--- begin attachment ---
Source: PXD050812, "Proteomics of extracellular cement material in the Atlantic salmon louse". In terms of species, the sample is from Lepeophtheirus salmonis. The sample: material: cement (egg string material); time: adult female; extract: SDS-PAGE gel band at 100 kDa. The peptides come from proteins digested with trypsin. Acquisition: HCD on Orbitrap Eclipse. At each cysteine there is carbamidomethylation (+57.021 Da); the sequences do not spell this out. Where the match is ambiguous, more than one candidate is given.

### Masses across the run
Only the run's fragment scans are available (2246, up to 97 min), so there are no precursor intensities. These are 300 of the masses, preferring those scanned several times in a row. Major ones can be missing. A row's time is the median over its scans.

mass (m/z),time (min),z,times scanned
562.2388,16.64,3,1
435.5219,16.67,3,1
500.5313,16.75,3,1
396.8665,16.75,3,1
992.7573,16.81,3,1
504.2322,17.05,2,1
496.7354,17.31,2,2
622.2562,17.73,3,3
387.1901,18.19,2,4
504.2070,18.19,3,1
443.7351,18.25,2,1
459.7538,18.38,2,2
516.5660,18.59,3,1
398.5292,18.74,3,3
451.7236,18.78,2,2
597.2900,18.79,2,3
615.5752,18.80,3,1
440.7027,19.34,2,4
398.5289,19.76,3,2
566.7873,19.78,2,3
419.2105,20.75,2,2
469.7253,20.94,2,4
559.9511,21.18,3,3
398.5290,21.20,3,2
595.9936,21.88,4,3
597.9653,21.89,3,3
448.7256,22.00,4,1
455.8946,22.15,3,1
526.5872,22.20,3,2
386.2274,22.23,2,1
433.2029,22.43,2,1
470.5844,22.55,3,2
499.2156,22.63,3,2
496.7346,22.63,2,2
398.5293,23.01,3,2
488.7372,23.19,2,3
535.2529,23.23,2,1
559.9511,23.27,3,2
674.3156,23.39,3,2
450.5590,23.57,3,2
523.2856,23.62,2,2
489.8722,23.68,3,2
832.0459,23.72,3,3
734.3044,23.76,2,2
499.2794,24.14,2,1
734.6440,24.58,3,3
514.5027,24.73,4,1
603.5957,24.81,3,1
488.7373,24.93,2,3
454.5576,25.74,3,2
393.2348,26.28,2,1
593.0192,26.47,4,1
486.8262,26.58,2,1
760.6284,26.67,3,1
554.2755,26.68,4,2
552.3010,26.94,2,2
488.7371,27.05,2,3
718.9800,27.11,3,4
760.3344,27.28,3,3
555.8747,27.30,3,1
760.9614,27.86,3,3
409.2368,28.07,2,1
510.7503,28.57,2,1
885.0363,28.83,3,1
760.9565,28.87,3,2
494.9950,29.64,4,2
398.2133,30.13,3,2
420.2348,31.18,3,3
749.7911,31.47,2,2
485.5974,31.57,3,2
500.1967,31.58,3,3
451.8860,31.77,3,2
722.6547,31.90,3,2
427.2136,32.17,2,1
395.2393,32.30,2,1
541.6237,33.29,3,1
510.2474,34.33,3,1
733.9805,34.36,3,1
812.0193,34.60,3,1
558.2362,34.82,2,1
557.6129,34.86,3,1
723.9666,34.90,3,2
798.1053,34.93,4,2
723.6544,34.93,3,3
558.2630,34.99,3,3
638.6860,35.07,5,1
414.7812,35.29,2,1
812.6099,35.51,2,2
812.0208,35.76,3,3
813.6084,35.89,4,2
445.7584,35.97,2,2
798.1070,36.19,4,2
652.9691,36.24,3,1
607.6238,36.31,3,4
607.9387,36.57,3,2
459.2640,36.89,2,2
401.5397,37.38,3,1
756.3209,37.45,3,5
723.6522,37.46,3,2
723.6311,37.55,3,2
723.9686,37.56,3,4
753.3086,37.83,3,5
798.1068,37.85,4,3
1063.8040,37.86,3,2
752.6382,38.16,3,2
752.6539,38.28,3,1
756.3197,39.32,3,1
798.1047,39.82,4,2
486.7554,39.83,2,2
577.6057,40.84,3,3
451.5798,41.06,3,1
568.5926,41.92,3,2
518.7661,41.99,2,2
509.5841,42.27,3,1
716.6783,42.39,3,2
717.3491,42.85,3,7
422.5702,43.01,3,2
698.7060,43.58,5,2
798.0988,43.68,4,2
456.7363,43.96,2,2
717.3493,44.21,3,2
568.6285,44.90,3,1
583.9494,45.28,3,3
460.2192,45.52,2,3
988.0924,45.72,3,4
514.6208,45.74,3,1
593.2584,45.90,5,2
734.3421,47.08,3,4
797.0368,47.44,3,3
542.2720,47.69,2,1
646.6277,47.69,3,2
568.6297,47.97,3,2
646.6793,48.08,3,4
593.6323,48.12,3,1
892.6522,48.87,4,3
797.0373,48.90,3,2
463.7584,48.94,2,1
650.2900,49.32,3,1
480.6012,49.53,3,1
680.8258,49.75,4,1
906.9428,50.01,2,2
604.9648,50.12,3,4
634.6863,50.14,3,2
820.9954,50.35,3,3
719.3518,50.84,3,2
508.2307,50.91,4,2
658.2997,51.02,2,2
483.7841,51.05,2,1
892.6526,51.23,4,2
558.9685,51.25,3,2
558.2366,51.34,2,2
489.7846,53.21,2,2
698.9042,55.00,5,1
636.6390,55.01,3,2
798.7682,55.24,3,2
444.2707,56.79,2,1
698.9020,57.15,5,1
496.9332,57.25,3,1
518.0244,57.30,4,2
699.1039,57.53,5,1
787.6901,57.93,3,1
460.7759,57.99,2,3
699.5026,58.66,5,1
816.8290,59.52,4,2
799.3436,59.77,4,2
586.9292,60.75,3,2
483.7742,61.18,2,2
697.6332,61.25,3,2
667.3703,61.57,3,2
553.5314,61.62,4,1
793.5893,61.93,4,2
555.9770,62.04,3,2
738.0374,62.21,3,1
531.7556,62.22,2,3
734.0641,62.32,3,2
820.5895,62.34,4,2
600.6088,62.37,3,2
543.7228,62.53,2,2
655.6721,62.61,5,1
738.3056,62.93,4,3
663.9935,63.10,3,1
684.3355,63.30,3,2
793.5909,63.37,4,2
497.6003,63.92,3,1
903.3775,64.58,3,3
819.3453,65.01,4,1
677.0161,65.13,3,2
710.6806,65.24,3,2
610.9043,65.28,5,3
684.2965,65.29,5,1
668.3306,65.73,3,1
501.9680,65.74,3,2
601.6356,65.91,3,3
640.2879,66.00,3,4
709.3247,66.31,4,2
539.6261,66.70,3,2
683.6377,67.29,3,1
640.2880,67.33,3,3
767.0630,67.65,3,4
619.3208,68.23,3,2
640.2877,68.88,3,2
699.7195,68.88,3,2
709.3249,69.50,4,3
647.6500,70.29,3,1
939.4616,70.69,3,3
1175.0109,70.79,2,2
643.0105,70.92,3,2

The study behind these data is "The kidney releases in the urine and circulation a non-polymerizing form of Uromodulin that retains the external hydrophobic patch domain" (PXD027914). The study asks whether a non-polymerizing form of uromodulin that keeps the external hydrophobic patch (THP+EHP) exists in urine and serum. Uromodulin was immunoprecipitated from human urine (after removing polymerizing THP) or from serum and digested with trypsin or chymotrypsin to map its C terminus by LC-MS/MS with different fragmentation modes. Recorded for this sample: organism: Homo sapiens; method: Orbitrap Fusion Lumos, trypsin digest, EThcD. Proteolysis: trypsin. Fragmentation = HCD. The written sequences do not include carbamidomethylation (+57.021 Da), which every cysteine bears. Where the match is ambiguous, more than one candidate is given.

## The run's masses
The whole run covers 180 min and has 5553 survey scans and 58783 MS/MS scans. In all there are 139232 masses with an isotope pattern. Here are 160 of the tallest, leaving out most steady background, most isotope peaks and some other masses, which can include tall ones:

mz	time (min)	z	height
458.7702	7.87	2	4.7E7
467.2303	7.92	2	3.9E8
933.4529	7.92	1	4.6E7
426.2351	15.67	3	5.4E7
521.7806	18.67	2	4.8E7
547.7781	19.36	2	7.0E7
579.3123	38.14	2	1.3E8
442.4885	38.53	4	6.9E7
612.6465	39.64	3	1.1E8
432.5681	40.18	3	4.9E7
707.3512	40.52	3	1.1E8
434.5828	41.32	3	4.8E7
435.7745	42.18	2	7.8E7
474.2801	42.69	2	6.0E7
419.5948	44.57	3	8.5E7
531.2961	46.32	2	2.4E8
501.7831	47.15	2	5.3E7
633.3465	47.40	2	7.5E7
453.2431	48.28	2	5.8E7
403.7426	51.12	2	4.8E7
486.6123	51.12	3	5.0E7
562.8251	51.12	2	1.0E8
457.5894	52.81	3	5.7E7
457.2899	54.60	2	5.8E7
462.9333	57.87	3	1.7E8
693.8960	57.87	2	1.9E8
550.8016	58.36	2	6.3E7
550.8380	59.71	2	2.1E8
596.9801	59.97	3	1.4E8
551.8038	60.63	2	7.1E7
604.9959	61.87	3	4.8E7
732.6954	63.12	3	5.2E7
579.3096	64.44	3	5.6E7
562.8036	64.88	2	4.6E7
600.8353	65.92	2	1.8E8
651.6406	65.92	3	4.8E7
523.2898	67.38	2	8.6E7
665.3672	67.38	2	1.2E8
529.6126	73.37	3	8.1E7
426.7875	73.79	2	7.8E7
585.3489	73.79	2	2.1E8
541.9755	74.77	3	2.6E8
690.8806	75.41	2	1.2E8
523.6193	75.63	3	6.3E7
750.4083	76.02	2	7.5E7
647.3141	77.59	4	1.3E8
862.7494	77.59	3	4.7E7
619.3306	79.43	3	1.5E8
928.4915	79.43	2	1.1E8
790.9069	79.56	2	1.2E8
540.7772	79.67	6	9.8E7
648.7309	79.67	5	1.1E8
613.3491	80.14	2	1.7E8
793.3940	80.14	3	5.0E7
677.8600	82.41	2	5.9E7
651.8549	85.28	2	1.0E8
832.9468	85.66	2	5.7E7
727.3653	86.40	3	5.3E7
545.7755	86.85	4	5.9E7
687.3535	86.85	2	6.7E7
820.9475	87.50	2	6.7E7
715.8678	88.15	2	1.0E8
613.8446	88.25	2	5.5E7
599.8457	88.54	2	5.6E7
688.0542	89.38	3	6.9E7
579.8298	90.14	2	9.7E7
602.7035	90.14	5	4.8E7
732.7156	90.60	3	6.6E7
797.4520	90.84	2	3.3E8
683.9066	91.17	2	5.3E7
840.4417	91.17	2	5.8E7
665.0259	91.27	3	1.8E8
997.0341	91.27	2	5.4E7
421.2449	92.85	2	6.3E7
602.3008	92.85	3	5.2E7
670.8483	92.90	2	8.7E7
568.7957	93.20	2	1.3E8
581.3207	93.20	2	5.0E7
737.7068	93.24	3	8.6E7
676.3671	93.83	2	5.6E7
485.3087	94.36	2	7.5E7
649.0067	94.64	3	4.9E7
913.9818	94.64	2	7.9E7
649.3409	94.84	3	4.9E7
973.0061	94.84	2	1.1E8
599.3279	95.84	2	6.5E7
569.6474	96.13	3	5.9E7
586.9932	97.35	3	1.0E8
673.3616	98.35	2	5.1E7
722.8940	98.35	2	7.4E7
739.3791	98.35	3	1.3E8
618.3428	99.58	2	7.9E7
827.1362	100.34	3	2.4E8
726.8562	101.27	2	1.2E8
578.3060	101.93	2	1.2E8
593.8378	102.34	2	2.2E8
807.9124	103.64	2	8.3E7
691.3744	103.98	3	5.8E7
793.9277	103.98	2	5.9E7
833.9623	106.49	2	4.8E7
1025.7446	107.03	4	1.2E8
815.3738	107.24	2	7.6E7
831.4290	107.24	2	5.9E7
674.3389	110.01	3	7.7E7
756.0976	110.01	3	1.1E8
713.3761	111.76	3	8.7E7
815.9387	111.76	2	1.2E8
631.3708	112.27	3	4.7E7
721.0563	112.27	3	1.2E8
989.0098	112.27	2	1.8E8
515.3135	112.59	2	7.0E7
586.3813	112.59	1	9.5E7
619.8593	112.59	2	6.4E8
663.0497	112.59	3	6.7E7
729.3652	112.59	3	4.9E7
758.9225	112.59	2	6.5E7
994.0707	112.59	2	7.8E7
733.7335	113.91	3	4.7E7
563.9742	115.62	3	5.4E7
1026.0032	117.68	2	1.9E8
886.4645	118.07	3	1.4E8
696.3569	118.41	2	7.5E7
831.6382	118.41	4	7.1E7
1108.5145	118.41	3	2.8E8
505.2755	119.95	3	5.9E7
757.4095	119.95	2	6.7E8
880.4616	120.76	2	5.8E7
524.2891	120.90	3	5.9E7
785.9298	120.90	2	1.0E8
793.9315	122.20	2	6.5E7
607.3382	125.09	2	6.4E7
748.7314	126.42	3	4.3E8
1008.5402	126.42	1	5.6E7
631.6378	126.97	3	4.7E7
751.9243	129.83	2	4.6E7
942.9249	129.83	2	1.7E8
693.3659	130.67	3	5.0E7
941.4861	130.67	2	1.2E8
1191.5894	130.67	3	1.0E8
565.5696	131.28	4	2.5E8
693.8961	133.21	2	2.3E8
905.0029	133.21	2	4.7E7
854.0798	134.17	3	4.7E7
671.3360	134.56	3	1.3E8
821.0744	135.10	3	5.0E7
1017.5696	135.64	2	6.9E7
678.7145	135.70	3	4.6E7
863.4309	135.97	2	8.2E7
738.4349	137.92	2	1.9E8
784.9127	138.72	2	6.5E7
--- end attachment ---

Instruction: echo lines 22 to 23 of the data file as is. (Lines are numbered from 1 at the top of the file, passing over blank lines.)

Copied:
440.7027,19.34,2,4
398.5289,19.76,3,2